Implementing a Pain Management Protocol in a Rural Primary Care Clinic
No Thumbnail Available
The opioid epidemic has become a major issue in the United States. The purpose of this quality improvement project was to improve opioid prescribing practices in a rural primary care clinic by implementing a pain management protocol. The sample included patients of all ages in the practice that were being managed for their chronic pain issues during a 12-week time frame. This project collected pre-intervention data and post intervention data, utilizing a chart review. The quality improvement initiative included provider and staff education, resource identification and support, patient education and implementation of a formalized pain management protocol. Pre-implementation data identified that 11% of the patients treated were treated per the recommended pain management guidelines. Post-implementation data identified that 41% of the patients were treated per the pain management guidelines. Post implementation data also identified that less patients were treated with opioids and 8% of the patient population were denied refills due to noncompliance with the pain management protocol. There is a need for pain management protocols in primary care clinics. The consistent use of a pain management protocol will decrease the amount of controlled substances prescribed, decrease patient dependence on controlled substances and hold patients more accountable for their pain management journey.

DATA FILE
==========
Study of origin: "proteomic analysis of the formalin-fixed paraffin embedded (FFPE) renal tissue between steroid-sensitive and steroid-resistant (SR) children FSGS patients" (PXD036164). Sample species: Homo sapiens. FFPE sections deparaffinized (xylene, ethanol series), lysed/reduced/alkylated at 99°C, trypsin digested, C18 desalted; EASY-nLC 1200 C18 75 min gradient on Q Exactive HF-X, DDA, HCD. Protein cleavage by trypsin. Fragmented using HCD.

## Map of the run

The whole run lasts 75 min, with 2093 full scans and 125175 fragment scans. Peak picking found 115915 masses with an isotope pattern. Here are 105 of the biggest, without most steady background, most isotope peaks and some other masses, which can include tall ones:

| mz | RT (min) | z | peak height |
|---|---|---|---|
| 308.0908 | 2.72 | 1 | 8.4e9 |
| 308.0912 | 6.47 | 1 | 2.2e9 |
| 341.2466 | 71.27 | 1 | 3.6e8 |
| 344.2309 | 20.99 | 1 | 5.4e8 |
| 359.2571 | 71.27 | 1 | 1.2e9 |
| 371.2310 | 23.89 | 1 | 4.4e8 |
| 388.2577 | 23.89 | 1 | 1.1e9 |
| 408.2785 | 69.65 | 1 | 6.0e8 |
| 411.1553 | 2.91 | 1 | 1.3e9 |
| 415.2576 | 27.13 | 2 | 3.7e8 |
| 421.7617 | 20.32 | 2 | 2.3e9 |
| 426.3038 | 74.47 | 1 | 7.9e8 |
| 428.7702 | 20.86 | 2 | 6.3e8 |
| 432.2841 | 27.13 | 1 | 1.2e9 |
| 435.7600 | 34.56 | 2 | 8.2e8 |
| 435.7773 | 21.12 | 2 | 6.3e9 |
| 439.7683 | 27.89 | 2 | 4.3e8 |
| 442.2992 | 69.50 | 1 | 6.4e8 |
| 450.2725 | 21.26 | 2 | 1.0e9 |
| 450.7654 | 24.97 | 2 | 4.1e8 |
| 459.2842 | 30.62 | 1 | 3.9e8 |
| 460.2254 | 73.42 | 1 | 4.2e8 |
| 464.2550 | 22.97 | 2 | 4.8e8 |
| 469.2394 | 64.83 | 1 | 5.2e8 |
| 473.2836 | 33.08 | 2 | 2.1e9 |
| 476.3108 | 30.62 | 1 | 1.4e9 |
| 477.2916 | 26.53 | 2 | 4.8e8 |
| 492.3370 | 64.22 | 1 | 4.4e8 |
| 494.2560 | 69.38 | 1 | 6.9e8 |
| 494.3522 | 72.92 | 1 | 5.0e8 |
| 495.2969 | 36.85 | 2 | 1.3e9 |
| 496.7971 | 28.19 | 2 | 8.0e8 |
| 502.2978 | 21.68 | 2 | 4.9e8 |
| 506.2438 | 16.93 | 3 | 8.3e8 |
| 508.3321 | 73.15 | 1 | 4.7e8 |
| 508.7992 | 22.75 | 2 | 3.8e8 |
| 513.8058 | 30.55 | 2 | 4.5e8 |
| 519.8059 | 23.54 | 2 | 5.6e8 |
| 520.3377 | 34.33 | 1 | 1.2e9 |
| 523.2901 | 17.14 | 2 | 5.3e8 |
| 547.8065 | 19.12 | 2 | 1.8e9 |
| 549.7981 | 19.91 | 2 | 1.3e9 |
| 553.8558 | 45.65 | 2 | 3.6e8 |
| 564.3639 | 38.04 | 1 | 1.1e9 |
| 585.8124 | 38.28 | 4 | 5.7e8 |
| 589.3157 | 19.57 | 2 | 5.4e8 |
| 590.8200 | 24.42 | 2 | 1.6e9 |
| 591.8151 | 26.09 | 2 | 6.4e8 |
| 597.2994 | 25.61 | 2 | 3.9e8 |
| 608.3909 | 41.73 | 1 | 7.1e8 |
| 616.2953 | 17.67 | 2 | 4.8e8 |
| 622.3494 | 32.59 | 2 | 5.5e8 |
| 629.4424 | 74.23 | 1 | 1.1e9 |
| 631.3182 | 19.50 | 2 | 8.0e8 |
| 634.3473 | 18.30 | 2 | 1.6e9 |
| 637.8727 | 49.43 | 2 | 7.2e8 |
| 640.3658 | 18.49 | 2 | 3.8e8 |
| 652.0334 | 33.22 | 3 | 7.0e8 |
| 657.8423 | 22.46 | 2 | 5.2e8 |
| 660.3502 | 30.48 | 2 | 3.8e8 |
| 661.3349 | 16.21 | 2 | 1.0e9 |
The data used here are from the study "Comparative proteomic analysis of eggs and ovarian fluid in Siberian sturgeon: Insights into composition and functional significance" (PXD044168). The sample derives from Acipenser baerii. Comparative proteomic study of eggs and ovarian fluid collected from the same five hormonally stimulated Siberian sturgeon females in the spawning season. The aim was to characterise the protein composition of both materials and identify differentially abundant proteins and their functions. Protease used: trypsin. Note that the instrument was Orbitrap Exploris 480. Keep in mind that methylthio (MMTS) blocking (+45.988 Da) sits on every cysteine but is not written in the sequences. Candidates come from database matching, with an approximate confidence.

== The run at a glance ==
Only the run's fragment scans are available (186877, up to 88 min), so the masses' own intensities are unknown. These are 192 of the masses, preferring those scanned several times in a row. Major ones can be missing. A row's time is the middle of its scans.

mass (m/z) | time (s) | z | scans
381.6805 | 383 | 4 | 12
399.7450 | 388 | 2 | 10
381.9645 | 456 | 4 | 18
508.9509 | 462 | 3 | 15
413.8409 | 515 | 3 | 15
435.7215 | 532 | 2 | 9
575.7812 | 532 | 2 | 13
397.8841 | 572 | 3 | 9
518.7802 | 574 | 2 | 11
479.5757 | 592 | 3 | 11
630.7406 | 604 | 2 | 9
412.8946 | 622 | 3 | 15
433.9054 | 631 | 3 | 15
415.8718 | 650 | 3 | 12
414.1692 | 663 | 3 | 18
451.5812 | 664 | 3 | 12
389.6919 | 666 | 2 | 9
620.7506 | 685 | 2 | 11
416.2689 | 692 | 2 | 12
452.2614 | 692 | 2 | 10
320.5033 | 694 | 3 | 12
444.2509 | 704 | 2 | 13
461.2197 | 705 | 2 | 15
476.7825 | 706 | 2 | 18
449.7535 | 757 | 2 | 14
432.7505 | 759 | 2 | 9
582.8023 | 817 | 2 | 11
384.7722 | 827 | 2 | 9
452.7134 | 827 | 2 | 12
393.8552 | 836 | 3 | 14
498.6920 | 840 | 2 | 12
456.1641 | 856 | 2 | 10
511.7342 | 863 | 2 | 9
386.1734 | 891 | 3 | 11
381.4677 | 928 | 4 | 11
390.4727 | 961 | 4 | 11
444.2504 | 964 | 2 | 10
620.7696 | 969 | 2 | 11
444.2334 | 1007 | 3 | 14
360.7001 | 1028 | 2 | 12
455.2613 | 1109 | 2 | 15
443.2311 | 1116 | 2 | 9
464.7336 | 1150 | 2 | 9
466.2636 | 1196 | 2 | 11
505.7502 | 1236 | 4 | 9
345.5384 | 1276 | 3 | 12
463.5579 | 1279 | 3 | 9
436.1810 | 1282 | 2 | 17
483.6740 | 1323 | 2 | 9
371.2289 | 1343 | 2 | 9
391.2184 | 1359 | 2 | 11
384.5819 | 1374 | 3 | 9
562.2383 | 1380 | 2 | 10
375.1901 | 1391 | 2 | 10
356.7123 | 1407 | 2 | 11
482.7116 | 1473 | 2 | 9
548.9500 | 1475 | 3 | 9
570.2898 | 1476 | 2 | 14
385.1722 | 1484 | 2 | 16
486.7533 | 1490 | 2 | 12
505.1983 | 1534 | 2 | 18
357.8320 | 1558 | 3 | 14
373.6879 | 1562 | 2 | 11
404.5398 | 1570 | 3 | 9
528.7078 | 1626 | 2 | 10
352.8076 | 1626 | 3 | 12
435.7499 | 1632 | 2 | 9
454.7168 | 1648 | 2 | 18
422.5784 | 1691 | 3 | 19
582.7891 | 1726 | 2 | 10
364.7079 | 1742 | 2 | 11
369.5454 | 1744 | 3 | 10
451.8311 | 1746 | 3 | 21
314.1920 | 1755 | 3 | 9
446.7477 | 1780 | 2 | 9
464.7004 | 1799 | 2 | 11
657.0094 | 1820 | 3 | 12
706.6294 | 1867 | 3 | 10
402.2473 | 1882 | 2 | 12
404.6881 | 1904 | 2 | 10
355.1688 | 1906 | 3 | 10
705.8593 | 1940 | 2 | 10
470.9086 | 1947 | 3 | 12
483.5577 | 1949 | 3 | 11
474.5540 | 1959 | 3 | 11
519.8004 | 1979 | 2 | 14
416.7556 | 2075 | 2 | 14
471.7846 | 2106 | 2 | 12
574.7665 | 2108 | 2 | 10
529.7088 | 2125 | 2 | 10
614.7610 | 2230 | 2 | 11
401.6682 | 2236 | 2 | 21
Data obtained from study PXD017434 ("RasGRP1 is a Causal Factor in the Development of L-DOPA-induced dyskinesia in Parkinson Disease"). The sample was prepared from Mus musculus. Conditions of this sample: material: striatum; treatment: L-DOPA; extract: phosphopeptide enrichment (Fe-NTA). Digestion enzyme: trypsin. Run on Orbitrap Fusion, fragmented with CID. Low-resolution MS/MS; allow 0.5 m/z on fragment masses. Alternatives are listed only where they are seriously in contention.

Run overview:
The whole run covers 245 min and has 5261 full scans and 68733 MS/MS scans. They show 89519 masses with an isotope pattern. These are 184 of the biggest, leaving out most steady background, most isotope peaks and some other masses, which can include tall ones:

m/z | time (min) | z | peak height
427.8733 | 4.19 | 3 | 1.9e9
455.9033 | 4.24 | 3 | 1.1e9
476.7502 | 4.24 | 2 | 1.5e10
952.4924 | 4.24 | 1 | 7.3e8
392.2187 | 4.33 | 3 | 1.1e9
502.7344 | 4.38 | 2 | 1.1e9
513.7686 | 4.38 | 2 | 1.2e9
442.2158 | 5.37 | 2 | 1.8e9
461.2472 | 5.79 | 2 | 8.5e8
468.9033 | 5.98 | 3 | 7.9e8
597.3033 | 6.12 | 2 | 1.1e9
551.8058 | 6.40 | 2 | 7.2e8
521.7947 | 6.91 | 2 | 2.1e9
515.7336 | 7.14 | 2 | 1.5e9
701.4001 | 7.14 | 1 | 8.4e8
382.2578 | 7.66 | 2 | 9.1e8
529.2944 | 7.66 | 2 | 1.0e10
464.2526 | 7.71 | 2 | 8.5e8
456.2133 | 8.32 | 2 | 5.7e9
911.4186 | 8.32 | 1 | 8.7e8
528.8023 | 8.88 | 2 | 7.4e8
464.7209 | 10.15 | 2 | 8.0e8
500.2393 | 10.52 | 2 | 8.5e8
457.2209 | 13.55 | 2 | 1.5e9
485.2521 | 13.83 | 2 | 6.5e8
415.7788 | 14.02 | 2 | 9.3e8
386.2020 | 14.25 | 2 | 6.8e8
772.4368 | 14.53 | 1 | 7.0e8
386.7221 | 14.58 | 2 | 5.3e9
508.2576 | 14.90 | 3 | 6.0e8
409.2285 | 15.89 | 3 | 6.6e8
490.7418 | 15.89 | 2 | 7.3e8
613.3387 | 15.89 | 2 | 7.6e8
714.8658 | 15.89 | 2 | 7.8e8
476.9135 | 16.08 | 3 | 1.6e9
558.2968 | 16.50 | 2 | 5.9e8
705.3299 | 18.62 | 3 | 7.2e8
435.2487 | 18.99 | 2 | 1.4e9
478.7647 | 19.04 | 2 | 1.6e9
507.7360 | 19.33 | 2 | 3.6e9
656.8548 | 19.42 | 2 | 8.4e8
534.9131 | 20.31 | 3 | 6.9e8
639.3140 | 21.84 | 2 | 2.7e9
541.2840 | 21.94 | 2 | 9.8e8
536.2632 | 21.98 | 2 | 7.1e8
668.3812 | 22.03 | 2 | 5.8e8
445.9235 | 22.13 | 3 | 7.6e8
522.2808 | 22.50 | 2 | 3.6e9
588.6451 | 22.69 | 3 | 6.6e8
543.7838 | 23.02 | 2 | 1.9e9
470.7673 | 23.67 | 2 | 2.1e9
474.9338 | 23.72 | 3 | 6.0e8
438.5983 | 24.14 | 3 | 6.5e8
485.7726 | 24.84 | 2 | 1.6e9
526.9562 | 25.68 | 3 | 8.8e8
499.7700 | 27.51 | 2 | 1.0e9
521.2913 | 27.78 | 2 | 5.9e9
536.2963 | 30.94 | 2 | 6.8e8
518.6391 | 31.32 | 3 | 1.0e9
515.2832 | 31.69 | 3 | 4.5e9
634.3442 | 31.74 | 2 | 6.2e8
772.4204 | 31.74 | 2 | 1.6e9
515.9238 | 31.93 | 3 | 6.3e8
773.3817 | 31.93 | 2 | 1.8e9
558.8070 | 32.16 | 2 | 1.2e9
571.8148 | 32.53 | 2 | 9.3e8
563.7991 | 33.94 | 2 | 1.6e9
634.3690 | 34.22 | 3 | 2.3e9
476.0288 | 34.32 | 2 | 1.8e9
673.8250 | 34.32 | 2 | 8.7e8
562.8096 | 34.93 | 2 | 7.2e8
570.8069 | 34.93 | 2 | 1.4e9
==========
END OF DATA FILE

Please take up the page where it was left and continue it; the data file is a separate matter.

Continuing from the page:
Copyright is retained by the Author. A non-exclusive distribution right is granted to Creighton University